The D.C. Council is expected to consider emergency crime legislation at a session later this month, but a dispute surrounding the statute changes still appears unresolved.
Council member Jack Evans said he will introduce an emergency measure on June 16 in an effort to enact changes to the city’s crime code in time for the summer, when the District traditionally sees a spike in violence.
The Evans bill, which the council member said has been circulated among his colleagues, contains provisions that would allow city officials to take civil action against gang members and increase the penalties for using a stolen vehicle in the commission of a crime, among other things.
“It really does accomplish the intent of trying to get it done for the summer,” said Mr. Evans, Ward 2 Democrat.
The legislation will come as Mayor Adrian M. Fenty’s administration and council member Phil Mendelson, chairman of the Committee on Public Safety and the Judiciary, have battled over the time frame for bringing the full, longer version of a Fenty-backed crime bill before the council.
Mr. Evans, who also is a member of the public safety committee, said that he met with Mr. Mendelson and council Chairman Vincent C. Gray to discuss his bill and that he will introduce the measure June 16 instead of at Tuesday’s legislative session at Mr. Gray’s request.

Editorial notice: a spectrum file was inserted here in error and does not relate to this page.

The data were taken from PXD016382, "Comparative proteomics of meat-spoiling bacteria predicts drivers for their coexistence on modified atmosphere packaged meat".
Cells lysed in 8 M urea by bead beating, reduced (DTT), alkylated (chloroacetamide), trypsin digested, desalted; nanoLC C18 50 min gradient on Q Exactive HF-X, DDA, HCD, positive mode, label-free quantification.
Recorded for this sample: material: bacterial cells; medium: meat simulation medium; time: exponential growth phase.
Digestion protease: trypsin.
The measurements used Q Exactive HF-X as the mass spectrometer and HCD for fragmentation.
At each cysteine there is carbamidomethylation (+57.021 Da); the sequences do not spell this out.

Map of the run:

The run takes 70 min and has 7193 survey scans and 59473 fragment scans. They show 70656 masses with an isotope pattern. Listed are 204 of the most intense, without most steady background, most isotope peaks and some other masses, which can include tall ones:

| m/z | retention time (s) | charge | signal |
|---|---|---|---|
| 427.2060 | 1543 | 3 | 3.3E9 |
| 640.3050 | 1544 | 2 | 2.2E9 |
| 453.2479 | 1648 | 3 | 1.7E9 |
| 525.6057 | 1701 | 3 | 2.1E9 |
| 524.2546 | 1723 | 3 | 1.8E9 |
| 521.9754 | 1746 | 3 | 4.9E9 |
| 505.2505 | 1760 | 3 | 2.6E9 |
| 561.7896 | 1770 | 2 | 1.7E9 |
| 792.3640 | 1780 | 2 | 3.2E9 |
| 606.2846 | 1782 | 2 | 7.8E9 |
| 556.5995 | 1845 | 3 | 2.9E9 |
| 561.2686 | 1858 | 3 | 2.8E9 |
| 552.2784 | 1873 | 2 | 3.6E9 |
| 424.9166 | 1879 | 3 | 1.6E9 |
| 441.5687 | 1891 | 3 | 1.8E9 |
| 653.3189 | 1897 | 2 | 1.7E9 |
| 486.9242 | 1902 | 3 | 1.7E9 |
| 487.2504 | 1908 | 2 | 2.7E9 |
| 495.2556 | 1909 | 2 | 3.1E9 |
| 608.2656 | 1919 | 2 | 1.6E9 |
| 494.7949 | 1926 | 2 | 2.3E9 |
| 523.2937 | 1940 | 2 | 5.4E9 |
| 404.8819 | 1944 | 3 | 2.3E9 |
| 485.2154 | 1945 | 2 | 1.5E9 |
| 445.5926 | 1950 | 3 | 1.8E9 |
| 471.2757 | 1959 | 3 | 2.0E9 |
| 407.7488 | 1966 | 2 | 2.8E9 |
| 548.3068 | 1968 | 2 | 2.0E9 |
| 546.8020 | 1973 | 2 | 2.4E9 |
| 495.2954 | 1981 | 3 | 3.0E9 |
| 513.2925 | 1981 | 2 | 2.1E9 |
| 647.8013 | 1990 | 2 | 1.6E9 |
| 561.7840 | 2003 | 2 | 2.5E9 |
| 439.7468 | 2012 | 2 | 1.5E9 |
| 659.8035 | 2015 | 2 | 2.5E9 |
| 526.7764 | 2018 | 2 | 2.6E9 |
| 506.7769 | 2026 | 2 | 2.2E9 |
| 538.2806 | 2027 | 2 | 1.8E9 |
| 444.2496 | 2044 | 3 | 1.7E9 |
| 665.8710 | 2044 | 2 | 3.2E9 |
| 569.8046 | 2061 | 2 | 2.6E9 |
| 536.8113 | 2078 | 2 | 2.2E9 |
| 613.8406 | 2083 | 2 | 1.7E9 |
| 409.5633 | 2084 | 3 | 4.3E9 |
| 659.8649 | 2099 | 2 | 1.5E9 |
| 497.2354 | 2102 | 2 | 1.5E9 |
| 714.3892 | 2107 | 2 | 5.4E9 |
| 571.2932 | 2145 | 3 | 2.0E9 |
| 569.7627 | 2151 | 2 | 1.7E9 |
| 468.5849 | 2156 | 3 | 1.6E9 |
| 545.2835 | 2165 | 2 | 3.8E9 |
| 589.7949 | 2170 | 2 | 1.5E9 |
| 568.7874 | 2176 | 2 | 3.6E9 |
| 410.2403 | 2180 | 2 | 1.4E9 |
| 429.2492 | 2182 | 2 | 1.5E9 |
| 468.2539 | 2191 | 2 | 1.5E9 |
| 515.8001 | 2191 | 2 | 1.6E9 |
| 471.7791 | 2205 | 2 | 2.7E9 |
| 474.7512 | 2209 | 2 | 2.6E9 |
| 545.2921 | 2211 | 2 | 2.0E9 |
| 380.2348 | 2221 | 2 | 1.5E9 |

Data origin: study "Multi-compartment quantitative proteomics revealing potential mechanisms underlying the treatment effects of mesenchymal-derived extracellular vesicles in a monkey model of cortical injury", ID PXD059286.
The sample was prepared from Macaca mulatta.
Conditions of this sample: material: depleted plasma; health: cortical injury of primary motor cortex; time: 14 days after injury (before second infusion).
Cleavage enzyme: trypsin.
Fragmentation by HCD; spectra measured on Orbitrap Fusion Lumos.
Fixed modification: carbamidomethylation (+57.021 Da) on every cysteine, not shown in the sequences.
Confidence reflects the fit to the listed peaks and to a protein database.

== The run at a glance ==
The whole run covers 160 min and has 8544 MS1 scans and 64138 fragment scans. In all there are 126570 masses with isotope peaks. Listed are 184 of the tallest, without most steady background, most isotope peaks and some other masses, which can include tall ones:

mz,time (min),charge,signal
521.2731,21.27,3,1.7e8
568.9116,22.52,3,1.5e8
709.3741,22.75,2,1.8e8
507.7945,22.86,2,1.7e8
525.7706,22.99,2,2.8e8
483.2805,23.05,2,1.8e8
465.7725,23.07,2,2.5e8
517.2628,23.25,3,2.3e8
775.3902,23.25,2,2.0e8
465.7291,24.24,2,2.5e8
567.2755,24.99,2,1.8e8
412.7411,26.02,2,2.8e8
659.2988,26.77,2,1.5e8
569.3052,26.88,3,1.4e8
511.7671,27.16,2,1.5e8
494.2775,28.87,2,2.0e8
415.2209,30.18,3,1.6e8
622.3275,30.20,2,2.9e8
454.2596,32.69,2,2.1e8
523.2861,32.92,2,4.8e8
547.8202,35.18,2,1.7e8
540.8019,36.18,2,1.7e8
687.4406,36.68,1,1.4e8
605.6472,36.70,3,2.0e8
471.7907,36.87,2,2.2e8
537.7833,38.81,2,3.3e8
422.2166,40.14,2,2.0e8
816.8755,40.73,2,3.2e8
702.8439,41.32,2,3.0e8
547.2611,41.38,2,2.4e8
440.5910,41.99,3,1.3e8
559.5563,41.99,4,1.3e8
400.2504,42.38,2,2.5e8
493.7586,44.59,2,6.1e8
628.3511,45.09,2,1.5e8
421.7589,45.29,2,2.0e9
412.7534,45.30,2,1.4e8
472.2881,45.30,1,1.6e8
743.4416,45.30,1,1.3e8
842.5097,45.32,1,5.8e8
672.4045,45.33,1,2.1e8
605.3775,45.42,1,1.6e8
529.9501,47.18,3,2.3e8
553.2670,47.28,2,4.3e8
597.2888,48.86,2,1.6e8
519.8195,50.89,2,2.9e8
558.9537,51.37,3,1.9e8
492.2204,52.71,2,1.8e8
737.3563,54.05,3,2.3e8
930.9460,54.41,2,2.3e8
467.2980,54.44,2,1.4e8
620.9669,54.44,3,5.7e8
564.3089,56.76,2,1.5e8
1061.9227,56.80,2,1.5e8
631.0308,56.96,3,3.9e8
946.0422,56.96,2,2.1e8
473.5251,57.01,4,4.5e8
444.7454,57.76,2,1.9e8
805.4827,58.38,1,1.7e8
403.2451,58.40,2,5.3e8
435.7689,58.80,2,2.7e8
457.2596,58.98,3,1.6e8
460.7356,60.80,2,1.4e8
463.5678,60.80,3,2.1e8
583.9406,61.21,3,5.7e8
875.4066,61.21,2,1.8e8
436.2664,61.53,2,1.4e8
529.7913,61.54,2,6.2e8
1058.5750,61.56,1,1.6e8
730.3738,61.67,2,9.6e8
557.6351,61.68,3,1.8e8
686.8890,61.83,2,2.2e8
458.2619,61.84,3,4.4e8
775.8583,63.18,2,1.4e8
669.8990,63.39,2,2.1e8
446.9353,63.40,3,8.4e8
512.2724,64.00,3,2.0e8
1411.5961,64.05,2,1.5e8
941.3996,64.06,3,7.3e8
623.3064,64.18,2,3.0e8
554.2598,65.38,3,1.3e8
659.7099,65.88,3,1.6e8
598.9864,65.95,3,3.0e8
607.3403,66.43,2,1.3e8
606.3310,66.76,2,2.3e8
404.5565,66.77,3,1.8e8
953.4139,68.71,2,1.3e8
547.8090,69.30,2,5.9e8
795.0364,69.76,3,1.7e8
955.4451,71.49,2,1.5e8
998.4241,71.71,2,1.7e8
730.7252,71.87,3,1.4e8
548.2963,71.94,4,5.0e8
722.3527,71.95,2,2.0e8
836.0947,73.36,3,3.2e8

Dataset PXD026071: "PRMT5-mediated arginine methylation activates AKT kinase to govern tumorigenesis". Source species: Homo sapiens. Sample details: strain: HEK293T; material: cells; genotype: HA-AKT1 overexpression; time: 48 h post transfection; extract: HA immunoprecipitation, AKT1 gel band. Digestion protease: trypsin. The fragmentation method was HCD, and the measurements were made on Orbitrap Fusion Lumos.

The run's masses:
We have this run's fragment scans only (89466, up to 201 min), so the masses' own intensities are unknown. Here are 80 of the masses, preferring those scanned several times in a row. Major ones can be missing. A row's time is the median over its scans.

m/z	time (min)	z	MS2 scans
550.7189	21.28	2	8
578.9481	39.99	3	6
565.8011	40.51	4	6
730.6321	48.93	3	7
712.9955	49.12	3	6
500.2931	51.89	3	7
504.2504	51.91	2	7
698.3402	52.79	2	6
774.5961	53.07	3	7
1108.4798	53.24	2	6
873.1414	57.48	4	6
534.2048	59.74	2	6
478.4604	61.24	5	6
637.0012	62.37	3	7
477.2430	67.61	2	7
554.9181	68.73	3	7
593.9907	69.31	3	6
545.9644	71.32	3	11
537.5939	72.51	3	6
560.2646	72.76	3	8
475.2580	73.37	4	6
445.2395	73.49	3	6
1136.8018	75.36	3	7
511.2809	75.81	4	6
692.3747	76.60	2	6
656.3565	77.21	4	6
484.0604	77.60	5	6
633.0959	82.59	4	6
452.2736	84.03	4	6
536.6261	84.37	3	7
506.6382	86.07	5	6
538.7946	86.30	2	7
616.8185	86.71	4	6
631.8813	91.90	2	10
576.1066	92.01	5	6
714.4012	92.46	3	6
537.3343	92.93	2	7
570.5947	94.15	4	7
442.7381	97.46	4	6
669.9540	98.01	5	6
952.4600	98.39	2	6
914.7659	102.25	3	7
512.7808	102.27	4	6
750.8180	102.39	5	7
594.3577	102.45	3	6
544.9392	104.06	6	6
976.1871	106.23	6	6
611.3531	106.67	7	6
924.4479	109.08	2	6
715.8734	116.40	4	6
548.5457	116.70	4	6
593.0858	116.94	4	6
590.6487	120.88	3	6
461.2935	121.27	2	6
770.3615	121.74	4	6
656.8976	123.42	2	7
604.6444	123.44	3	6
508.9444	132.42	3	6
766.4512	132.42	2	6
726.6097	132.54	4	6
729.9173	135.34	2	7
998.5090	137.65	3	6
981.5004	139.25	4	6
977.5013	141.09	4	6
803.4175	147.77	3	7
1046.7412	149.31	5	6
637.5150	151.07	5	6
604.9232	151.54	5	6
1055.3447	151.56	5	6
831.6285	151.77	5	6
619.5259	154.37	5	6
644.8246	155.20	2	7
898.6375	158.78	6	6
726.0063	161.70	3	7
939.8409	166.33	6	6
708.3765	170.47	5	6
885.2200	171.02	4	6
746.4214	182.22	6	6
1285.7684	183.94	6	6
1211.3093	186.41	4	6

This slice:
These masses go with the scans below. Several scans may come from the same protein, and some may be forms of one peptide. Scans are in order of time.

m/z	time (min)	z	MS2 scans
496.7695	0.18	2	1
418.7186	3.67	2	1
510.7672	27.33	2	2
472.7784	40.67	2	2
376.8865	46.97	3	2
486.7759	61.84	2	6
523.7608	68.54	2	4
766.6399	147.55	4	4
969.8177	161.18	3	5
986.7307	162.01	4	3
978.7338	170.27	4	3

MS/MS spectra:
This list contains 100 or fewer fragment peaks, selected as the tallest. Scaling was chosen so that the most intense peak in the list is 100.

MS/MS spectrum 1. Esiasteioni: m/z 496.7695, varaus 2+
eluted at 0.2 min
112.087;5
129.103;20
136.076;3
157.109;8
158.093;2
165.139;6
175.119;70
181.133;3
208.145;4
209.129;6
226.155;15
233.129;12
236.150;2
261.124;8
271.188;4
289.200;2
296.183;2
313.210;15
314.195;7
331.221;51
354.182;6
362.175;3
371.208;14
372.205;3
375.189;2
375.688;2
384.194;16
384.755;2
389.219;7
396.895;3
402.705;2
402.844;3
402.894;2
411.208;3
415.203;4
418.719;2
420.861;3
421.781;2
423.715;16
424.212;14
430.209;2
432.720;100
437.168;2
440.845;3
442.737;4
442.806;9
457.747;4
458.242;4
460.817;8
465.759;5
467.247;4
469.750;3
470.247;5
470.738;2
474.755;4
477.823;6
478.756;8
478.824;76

He said his efforts have the support of the Fenty administration and were agreed to by Mr. Gray and Mr. Mendelson.
“It’s clear to me that Phil was not going to do anything on this,” Mr. Evans said. “I looked through it, figured out what were the important things for the summer for an emergency, and sat down with the chairman and Phil.”
Mr. Mendelson, at-large Democrat, has said he plans to move the mayor’s bill out of his committee this month and is open to passing it as an emergency measure but not at Tuesday’s legislative session.
He said Monday that Mr. Evans “seems to have amnesia about what he agreed to” and that he is moving forward with his own emergency bill on June 16. The legislation will encompass portions of Mr. Fenty’s preferred bill - including the civil-enforcement provision for gangs - but with some tweaks.
“What I am doing is going through the mayor’s provisions, reconciling them with the comments we’ve got and making changes,” said Mr. Mendelson, at-large Democrat.
Approving an emergency measure requires nine out of 13 votes on the council. Mr. Evans said Jim Graham, Ward 1 Democrat; Muriel Bowser, Ward 4 Democrat; and Kwame R. Brown, at-large Democrat are co-sponsoring his measure, but the council member declined to say he was confident the bill will pass.
“I hate to say that,” Mr. Evans said. “I’m working hard to make sure.”
Mr. Mendelson, meanwhile, said both bills could not be approved by the council when the time comes for their consideration.
“I’m just moving forward as I promised to do, which is to have a crime bill out this summer and have an emergency out on June 16,” he said.